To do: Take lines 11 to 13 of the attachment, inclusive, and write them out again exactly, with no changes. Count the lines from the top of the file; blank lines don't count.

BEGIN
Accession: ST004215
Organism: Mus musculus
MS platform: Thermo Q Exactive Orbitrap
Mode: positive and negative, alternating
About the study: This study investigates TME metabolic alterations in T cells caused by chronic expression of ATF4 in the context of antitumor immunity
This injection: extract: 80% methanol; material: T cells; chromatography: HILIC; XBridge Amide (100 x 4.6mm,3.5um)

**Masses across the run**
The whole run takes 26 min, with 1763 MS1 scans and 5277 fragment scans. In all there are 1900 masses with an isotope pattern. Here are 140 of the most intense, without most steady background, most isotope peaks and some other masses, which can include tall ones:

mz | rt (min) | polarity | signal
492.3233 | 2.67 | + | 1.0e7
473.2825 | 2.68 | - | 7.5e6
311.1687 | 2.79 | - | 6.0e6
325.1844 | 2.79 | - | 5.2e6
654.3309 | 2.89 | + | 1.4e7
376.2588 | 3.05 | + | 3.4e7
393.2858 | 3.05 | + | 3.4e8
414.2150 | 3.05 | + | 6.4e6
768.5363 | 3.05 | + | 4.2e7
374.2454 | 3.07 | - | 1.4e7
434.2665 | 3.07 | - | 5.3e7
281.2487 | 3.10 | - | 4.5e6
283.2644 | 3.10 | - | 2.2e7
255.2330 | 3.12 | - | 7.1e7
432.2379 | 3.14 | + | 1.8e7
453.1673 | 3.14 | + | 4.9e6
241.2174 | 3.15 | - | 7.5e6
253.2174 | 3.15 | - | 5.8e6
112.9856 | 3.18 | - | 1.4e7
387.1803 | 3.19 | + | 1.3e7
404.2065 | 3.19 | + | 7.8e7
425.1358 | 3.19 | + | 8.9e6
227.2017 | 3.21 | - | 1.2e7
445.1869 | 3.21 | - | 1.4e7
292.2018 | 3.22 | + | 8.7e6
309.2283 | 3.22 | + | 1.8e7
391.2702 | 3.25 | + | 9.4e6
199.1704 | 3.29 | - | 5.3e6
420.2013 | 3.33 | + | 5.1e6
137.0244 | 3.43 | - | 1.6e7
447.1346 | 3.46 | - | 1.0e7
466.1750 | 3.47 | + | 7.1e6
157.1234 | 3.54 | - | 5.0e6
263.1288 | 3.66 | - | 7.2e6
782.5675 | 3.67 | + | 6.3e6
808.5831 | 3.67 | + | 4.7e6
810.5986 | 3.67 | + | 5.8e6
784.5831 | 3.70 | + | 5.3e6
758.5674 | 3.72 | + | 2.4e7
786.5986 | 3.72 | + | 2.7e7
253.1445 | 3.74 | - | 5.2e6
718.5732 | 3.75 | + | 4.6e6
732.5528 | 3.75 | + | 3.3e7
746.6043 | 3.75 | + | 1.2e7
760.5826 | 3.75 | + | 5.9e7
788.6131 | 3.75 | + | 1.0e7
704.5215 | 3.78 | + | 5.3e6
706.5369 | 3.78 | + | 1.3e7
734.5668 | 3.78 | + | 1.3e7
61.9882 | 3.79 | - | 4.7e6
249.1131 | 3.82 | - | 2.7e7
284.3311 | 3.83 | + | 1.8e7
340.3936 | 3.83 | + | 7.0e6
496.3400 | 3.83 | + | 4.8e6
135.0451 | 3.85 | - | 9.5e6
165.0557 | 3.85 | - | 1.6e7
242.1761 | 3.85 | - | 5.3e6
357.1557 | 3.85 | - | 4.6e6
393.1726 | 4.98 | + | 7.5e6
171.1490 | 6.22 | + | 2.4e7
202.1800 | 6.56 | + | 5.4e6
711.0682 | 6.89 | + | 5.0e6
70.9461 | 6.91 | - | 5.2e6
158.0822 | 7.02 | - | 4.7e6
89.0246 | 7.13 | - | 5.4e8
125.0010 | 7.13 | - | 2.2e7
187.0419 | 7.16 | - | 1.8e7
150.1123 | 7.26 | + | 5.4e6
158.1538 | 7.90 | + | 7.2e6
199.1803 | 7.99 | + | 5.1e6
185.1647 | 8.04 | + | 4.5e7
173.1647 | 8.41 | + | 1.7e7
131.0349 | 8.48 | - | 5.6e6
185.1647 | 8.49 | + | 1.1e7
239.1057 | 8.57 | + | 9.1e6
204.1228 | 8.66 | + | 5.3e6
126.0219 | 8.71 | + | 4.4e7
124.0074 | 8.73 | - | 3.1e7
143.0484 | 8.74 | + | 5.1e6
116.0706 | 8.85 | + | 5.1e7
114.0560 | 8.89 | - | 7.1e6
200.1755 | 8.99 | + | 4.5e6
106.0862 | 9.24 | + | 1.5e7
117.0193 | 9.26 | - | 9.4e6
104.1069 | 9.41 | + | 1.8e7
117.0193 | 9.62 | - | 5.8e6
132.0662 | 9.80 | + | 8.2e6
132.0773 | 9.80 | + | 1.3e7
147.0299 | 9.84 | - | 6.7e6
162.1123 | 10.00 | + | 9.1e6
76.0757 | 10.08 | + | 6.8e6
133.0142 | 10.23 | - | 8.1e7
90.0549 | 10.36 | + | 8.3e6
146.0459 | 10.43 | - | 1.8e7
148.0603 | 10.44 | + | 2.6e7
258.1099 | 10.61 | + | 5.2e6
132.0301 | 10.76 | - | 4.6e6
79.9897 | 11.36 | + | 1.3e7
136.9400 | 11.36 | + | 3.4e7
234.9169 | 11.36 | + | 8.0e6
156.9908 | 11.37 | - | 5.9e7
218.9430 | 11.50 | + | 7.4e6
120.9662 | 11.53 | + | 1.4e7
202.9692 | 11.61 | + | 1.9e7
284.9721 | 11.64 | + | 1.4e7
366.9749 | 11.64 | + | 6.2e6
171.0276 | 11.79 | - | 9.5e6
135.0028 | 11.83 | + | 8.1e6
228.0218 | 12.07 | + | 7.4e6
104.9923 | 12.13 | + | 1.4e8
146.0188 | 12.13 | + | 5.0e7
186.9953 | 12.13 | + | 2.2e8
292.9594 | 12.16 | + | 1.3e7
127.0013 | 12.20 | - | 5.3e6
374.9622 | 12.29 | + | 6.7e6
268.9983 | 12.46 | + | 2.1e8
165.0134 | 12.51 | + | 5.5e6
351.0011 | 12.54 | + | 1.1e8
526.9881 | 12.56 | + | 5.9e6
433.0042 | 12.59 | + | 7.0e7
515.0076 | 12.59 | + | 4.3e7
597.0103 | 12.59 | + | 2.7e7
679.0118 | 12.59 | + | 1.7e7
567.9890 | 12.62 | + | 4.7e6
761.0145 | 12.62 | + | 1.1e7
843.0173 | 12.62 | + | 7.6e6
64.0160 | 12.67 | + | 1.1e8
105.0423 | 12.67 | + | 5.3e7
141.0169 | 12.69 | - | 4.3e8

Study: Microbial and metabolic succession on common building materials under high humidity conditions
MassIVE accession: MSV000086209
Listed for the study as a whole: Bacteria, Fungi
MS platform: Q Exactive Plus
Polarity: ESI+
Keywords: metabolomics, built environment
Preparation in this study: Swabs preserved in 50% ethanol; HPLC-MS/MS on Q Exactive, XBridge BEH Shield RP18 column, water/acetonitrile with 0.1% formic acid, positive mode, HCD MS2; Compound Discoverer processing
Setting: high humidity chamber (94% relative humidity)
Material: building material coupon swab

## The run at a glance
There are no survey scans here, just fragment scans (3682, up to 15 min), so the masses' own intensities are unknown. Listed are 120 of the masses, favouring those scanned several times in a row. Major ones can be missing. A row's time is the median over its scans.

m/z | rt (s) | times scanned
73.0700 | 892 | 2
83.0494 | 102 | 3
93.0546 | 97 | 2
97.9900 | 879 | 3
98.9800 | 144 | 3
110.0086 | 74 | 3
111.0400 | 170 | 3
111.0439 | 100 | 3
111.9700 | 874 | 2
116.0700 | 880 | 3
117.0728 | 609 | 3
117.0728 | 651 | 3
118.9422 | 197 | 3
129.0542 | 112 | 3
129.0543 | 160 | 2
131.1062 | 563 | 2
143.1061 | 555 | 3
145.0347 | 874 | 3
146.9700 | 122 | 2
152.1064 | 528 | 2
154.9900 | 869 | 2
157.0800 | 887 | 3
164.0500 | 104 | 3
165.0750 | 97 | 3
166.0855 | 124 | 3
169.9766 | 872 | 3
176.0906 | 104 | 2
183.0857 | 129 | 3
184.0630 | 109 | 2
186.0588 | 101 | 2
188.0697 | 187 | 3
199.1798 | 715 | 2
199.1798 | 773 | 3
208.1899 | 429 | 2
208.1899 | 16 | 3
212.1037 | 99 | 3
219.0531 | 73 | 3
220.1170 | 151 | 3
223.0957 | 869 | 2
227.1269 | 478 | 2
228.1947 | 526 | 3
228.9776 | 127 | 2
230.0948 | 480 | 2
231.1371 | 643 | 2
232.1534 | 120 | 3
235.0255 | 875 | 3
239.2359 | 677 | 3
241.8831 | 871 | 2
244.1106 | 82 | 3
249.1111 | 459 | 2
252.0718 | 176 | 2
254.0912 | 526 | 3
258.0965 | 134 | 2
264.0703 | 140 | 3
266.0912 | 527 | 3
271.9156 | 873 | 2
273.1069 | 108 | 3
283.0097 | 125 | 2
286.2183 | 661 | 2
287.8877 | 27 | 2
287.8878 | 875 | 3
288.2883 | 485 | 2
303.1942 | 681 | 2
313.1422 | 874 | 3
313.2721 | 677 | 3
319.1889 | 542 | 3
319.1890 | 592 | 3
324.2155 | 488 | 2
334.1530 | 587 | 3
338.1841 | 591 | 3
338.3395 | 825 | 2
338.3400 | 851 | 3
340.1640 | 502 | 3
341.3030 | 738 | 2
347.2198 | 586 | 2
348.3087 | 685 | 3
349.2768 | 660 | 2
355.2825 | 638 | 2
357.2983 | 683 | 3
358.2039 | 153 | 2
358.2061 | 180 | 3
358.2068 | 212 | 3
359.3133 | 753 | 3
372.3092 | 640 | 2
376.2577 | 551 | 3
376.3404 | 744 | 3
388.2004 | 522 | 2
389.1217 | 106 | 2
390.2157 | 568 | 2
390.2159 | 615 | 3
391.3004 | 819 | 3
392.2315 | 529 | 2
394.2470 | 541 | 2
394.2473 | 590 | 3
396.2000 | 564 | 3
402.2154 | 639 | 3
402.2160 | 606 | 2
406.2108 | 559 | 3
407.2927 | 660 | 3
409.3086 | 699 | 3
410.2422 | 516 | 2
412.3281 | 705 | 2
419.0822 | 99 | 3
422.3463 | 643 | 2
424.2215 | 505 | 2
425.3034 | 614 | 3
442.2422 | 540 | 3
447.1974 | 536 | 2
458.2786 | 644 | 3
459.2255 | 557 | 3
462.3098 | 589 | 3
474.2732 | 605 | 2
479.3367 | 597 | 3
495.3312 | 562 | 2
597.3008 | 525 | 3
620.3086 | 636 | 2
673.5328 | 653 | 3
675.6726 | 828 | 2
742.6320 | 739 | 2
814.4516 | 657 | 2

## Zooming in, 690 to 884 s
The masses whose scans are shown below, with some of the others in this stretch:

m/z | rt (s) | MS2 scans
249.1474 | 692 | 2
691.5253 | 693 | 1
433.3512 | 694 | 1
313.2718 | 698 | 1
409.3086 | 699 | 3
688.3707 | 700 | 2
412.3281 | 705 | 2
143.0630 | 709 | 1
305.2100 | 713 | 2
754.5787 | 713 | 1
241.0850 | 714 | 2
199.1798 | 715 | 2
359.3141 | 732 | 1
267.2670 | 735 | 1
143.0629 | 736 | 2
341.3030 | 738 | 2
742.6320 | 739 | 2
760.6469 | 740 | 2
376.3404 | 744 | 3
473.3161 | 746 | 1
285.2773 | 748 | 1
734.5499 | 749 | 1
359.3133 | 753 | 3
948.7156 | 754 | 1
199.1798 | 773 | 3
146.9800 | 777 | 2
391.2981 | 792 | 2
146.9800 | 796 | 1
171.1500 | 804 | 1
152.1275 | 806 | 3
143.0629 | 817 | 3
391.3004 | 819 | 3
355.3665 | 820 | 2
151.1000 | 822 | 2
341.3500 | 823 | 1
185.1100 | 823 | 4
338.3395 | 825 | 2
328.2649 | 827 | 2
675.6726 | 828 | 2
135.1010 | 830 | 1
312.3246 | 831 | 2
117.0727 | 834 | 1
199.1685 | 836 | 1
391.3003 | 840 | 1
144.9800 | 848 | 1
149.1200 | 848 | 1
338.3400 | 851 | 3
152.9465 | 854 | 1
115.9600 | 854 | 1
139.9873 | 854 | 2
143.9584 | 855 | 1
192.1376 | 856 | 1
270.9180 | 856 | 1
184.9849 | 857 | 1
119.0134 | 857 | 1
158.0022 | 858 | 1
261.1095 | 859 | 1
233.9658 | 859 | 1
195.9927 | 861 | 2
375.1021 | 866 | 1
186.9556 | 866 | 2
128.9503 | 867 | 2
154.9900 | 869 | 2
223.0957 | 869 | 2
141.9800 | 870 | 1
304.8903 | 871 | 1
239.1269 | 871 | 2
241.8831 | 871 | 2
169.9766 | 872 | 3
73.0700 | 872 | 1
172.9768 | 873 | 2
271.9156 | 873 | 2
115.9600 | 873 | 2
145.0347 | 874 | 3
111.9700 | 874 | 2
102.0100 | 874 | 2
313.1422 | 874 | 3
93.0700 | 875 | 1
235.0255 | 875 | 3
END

473.2825 | 2.68 | - | 7.5e6
311.1687 | 2.79 | - | 6.0e6
325.1844 | 2.79 | - | 5.2e6